People of colorectal adenoma history are of high risk to progress to colorectal cancer. However, there are no effective drugs to prevent adenoma progressing to cancer in colorectum. In the last century, a promising agent, Panax ginseng was confirmed of anticarcinogenic properties in animal models and epidemiological studies. This study was to evaluate the effects of red ginseng extract on the incidence of human primary cancer in Chinese of colorectal adenoma history.
Method: We conducted a randomized, double-blinded, placebo-controlled trial on 572 Chinese of colorectal adenoma history in Haining city, Zhejiang Province, China. Red ginseng extract powder (1g) was specified in terms of its components and administered orally to each patient per week for 3 years and followed up for cancer incidence for 12 years. The development of various cancers in the red ginseng subjects was compared to that of the placebo group. Results. There were 40 cancer cases observed in both two groups in the 12 following-up years, and 5 verse 2 colorectal cancer cases whereas 15 and 18 non-colorectal cancer cases in the placebo and the red ginseng group respectively. The colorectal cancer prevalence in the red ginseng group (2/287) is 2.5 times lower than which in the placebo group (5/285), however, the difference of distribution of cancer type in two groups was of no statistical significance. And 5 stomach cancer cases observed in the red ginseng group and the stomach cancer incidence rate is little higher than which in the placebo group (p=0.047). The cumulative morbidity risk was a little higher in the placebo group than which in the red ginseng group from 2002 through 2011 and reach almost the same level in 2012 in both two groups.
Conclusions: this study hint that the red ginseng extract powder may have some preventive effects on the incidence of cancers in Chinese of colorectal adenoma history except stomach cancer, and it need more sufficient proof from more large sample results to confirm in the future.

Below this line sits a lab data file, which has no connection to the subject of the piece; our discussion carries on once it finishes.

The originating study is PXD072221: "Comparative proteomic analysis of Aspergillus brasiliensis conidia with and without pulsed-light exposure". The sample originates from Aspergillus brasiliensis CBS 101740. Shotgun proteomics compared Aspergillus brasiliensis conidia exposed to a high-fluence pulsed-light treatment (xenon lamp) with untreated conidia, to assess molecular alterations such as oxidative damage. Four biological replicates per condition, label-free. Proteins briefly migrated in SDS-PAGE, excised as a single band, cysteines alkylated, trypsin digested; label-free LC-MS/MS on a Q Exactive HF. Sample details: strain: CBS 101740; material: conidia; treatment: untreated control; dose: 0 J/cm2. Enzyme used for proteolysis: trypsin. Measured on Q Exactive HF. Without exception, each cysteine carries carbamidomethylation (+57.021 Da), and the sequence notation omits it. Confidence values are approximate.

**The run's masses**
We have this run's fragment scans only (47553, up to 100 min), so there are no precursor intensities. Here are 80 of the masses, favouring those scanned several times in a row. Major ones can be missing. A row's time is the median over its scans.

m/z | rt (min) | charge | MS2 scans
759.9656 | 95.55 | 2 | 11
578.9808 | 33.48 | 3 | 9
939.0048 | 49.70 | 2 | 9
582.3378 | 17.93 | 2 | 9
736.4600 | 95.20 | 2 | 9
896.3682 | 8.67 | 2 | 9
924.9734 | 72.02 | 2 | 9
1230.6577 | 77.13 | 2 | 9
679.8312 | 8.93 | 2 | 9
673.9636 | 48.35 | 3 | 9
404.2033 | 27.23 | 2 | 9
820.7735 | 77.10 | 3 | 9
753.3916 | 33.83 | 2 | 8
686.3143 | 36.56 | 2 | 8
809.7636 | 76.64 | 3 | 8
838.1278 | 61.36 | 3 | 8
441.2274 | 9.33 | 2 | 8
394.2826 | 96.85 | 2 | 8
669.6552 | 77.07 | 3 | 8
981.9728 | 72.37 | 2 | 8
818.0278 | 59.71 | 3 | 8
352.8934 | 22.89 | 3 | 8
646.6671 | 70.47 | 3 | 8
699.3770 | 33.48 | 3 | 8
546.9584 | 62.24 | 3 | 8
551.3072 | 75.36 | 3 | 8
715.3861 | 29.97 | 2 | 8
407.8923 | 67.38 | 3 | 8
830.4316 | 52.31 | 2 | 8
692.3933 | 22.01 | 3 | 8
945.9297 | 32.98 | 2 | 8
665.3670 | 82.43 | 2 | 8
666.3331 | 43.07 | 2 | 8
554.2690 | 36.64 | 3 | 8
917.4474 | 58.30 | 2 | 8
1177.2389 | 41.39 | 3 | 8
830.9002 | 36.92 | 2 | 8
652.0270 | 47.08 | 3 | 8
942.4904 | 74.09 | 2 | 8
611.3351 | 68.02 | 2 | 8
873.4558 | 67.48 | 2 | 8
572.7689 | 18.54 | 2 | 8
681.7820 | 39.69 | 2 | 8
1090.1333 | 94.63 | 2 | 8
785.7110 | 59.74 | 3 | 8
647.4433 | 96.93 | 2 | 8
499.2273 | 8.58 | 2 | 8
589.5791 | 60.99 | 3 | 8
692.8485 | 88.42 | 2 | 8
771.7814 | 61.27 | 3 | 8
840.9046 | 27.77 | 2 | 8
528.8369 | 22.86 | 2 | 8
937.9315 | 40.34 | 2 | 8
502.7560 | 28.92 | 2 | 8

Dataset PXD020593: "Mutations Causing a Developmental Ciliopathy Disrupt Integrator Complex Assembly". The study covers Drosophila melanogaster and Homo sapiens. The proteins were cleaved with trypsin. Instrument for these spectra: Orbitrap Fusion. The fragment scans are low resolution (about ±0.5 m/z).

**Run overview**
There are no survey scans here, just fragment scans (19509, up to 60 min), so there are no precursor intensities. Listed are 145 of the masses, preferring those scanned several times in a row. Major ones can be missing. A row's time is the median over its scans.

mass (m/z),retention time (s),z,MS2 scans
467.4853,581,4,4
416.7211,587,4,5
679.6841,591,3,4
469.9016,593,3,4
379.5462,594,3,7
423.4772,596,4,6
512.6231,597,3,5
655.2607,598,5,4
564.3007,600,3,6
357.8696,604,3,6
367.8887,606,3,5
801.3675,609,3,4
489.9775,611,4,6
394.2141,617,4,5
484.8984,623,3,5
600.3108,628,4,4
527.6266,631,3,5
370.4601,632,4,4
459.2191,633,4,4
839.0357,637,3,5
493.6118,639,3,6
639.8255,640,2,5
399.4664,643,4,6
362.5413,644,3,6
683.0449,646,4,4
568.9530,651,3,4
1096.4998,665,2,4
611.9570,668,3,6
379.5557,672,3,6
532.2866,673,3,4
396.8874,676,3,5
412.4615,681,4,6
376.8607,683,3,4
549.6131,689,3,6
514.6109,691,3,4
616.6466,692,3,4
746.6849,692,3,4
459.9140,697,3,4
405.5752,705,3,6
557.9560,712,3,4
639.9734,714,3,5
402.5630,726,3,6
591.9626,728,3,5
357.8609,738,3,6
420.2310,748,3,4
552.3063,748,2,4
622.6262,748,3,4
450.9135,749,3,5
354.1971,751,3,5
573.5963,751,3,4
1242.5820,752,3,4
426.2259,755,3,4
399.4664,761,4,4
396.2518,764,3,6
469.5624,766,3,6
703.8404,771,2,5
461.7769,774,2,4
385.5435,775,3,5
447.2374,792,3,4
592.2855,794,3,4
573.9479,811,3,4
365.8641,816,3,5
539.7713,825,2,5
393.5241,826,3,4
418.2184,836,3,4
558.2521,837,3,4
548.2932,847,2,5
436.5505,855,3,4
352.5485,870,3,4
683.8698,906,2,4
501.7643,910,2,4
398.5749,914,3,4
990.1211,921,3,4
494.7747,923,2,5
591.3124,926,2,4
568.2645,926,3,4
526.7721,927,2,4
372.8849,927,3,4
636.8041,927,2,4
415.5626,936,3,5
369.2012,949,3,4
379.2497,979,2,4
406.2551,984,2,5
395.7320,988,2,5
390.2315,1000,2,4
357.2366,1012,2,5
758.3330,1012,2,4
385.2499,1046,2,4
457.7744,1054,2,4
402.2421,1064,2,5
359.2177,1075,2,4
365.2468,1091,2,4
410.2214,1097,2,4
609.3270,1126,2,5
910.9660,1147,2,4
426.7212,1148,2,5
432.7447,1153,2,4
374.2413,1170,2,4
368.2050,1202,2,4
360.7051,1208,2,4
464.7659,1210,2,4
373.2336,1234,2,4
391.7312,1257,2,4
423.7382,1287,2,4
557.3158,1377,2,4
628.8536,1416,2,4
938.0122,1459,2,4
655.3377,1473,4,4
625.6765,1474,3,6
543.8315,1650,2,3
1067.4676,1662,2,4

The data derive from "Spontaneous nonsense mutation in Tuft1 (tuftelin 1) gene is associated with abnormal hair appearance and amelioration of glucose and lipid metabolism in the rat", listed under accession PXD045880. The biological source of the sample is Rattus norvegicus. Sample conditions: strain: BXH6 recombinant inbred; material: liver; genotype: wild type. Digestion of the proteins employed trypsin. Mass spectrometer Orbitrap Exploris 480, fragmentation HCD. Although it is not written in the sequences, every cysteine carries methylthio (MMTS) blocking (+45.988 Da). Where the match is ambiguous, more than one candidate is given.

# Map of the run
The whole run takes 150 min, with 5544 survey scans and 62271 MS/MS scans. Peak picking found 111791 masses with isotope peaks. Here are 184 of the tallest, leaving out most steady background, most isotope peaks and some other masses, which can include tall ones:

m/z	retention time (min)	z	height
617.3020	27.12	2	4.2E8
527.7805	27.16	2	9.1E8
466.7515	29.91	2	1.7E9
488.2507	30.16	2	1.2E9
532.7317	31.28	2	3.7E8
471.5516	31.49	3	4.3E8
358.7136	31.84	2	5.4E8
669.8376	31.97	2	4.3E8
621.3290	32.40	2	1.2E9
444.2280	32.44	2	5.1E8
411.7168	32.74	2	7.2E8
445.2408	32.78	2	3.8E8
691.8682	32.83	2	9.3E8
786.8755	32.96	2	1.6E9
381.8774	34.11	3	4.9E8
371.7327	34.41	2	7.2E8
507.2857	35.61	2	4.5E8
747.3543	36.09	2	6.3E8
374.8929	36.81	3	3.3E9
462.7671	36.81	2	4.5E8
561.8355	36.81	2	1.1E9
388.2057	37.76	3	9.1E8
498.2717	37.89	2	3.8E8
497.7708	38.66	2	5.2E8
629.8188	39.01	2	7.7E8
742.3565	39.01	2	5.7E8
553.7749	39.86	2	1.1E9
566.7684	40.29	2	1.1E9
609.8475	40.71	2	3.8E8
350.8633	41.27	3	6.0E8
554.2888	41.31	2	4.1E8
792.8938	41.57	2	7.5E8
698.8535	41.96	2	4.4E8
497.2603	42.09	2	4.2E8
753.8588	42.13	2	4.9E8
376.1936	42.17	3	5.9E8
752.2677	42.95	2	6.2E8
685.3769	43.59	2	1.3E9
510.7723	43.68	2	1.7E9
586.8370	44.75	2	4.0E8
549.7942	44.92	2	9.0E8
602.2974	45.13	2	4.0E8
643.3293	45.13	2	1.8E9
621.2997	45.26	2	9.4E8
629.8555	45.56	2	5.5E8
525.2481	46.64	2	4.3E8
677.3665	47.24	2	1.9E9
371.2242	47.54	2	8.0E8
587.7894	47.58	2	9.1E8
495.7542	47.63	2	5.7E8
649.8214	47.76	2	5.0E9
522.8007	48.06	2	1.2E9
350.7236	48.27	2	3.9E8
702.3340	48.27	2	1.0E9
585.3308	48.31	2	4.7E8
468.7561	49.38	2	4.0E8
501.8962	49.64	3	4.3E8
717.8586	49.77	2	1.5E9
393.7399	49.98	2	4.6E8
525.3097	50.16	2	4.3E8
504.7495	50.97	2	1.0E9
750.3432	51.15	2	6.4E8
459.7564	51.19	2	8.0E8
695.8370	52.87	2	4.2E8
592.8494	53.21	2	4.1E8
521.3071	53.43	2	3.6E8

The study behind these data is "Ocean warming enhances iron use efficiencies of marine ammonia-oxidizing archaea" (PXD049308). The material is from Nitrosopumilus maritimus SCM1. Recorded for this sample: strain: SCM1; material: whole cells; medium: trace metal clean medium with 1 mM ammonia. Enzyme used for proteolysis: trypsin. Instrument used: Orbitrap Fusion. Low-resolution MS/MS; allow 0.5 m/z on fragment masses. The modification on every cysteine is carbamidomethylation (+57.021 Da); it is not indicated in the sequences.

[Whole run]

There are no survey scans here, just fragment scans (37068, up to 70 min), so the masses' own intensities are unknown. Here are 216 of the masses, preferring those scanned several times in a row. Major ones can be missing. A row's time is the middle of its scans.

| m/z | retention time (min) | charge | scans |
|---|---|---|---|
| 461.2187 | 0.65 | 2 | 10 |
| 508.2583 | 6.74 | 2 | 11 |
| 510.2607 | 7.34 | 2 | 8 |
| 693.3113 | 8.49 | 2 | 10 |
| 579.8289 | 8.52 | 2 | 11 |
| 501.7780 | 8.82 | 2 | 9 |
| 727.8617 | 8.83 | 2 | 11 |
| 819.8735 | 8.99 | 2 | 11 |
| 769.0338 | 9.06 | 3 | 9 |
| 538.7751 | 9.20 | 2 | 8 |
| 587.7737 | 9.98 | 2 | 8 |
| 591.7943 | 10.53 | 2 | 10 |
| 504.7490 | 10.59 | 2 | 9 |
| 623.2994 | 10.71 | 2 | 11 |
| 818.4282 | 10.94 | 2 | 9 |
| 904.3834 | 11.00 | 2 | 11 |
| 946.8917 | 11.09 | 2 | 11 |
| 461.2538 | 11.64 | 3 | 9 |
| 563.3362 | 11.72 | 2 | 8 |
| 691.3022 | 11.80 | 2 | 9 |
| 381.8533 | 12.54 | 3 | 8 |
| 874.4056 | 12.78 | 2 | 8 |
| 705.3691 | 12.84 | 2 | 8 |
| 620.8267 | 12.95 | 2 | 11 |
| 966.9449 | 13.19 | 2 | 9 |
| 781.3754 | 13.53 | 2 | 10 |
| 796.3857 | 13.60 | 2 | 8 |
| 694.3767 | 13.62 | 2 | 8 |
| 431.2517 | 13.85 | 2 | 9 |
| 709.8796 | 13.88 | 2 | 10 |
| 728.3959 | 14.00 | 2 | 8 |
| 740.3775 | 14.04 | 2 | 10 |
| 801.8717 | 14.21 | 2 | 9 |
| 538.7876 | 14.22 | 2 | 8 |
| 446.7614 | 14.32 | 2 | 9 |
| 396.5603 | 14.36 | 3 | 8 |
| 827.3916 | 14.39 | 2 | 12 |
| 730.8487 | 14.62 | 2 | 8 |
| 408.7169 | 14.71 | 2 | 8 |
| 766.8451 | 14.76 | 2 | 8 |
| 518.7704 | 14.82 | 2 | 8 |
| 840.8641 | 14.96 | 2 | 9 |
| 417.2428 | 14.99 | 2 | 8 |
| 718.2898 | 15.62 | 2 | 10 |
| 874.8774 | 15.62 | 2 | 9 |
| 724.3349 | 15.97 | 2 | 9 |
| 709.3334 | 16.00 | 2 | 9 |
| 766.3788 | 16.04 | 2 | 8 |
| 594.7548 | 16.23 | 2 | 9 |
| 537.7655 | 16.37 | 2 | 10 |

Keywords: Cancer Prevention; Colorectal Adenoma; Randomized Control Trail; Red Ginseng
It is proved that most colorectal cancers were developed from colorectal adenoma and people of colorectal adenoma history were verified to be and recognized as a high-risk population of colorectal cancer [1-5].
However, there are no effective drugs to prevent adenoma progressing to cancer in colorectum. Colonoscopy can remove adenoma completely but it can’t prevent recurrence of adenoma and new appearance in colorectum that may progress to be malignant at later.
In the last century, a promising agent, Panax ginseng was confirmed of anti-carcinogenic properties in animal models [6-9]. Ginsenoside Rg3 (Rg3), a trace tetracyclic triterpenoid saponin, is extracted from ginseng and shown to have anticancer activity against severa types of cancers , later a significant anti-carcinogenic effect was exerted by 6-year-old red ginseng powder or extract . In human epidemiology research by casecontrol study, reducing the risk of development of all cancers was reported and a dose-dependent effect was also observed in smoking-related cancers . The red ginseng was confirmed again having a non-organ- specific preventive effect against cancer in two cohort studies [11-13,14]. and the red ginseng was found to have positive inhibition on colorectal cancer cells and patients [15-16]. Based on these finding, we conducted a random control trial to observe whether or not the red ginseng having the preventive effect of cancer occurrence on those of colorectal adenoma history